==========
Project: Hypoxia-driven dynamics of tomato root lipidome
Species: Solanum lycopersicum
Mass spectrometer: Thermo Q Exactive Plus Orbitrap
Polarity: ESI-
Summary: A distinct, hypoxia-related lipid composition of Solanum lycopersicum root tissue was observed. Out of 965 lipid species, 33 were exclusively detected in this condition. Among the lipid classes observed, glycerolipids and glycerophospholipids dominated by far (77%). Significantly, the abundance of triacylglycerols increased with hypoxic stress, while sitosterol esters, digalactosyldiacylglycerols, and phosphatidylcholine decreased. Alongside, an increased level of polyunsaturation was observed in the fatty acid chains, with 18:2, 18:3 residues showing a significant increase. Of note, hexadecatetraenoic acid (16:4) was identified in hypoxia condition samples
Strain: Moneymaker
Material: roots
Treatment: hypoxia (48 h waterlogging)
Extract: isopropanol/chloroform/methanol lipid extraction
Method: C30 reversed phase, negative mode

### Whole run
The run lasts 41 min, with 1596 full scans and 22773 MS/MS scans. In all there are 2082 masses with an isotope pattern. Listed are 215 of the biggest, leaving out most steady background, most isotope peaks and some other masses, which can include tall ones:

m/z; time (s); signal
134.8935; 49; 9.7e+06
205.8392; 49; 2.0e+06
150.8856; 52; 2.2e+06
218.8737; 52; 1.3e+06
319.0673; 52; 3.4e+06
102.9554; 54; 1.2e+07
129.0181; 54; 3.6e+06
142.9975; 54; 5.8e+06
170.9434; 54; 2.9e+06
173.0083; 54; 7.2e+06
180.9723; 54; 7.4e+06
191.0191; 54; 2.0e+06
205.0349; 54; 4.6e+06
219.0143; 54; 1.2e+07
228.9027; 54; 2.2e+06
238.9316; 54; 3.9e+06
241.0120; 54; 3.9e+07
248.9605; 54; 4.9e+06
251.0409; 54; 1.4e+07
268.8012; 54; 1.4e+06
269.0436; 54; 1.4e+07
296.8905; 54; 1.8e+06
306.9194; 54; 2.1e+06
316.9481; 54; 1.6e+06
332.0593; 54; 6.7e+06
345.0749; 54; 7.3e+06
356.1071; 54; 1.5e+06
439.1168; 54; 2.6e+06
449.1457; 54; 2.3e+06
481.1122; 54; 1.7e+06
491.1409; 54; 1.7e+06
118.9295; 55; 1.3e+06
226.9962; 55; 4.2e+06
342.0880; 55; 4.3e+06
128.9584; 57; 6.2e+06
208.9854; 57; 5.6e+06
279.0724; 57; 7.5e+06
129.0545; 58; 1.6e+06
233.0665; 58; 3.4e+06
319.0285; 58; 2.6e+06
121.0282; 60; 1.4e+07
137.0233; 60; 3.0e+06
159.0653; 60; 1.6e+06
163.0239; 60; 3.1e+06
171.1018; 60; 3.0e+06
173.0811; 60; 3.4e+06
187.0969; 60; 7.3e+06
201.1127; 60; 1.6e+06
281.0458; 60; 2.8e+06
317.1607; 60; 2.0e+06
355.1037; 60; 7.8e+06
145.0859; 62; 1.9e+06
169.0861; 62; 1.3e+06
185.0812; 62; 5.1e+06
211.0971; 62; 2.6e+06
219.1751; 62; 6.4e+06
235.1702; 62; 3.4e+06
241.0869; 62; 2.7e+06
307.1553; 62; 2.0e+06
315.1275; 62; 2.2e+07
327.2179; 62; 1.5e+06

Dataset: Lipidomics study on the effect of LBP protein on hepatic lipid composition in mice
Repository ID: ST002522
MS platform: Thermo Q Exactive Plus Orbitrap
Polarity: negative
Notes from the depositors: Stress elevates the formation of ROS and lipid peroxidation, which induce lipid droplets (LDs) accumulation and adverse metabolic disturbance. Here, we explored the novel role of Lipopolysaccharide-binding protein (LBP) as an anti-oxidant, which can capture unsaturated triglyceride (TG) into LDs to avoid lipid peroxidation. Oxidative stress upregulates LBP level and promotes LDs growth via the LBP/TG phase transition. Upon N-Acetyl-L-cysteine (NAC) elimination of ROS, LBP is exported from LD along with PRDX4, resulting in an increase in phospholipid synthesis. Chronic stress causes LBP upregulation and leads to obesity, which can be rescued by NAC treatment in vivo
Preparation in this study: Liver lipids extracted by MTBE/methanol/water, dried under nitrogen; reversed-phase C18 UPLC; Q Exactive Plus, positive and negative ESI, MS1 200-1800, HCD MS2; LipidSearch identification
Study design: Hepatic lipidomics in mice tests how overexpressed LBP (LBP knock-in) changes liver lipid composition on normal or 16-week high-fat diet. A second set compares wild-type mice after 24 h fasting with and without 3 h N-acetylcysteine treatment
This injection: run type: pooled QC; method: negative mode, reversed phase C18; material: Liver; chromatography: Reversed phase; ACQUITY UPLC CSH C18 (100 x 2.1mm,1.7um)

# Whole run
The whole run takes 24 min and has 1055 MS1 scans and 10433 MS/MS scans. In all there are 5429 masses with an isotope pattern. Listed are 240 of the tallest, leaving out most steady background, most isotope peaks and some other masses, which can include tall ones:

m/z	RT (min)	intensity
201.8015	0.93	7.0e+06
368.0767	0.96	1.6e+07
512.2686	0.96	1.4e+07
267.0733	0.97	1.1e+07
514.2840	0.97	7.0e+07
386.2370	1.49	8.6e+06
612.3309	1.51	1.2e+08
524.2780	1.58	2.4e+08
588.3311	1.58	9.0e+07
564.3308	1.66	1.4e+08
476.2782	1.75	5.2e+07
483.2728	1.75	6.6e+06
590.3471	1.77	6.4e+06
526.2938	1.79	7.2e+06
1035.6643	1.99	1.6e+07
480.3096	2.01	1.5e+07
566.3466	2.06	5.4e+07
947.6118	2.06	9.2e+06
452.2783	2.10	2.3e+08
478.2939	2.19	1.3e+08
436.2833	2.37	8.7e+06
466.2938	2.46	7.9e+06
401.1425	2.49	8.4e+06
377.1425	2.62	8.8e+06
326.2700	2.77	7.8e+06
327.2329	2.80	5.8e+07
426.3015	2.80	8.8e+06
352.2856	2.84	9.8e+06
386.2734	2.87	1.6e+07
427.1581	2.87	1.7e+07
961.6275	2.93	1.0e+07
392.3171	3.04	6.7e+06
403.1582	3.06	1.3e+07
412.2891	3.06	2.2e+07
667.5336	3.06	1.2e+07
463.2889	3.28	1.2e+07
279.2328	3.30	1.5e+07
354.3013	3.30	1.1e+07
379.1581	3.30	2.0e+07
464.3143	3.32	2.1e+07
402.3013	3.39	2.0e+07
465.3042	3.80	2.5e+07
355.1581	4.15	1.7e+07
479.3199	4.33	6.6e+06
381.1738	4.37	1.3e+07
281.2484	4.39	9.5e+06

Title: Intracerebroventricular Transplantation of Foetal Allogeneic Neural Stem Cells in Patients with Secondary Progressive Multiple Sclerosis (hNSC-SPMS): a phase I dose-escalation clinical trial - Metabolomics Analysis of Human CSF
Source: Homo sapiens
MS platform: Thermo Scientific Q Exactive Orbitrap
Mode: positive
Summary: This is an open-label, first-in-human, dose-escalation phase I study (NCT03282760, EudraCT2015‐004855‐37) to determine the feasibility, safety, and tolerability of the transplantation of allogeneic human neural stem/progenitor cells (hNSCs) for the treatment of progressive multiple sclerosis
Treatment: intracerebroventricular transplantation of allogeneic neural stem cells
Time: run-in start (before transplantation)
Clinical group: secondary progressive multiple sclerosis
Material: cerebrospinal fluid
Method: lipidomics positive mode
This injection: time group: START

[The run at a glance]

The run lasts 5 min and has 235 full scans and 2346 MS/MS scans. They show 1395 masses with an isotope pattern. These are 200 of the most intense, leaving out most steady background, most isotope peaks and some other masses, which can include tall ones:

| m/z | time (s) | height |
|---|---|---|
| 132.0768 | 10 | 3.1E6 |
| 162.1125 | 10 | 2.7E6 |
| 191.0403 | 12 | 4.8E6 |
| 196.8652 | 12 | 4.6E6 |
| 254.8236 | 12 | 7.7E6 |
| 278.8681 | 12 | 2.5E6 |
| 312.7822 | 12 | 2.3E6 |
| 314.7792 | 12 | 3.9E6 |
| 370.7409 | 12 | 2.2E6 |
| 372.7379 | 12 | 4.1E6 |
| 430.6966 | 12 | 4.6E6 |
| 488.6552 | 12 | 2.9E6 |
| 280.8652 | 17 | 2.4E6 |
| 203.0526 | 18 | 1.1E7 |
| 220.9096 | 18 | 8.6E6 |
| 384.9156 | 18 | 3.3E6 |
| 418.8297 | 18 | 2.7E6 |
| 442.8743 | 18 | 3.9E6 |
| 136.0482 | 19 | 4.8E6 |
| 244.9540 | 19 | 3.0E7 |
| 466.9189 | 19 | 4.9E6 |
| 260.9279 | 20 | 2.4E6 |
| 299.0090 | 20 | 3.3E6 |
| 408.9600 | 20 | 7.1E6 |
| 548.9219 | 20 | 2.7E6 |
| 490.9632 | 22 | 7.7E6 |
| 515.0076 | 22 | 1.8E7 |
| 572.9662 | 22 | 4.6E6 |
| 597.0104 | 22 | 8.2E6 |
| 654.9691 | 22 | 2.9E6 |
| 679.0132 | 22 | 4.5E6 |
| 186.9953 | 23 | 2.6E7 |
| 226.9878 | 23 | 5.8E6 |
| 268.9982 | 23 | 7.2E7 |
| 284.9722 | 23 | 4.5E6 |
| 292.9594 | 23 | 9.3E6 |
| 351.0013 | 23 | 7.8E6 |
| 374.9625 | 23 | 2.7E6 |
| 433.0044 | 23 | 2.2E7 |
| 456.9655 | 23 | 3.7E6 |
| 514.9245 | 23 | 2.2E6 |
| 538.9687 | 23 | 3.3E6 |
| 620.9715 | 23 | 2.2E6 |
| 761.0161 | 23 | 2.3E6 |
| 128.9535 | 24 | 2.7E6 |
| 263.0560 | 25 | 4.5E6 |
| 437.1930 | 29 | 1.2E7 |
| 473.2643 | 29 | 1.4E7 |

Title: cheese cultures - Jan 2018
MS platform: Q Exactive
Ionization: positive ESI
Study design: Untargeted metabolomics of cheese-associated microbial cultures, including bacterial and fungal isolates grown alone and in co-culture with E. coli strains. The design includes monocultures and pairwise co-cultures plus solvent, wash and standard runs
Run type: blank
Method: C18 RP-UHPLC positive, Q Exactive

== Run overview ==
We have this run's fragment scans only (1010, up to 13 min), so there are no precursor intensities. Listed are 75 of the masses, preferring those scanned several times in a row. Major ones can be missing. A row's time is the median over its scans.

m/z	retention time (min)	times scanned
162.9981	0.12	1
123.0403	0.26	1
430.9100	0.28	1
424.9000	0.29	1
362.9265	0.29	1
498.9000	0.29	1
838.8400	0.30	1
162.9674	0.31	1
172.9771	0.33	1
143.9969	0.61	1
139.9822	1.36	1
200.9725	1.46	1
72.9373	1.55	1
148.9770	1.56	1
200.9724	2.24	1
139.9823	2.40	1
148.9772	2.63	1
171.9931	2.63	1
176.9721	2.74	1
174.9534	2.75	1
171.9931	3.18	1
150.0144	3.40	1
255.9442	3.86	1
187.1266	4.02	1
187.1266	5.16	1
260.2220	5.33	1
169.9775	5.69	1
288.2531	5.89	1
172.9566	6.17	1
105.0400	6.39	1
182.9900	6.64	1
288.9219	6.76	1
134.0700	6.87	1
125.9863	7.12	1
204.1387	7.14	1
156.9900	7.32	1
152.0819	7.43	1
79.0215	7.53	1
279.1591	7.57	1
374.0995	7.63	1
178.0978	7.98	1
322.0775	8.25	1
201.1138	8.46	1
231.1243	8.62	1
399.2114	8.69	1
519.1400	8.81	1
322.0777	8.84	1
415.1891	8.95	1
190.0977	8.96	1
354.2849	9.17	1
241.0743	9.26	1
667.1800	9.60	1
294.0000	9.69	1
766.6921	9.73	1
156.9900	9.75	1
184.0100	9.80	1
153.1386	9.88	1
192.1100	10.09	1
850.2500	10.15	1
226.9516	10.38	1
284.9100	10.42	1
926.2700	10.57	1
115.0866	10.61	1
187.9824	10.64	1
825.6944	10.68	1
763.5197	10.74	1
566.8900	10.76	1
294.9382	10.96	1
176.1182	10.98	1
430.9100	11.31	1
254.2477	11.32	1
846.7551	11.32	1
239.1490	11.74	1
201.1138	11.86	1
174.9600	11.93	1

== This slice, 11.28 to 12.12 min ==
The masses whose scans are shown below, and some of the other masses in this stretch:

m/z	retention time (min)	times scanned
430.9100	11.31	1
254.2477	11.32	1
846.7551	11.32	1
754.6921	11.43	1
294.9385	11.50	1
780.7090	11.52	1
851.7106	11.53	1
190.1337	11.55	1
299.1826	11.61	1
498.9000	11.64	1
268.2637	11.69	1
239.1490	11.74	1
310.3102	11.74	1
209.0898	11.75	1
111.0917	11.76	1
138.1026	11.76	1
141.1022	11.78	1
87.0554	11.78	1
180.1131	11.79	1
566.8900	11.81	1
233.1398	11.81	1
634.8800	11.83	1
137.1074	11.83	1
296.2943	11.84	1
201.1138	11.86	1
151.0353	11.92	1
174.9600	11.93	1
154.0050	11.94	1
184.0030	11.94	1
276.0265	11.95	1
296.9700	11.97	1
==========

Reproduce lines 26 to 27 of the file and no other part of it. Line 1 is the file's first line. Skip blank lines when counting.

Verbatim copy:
205.0349; 54; 4.6e+06
219.0143; 54; 1.2e+07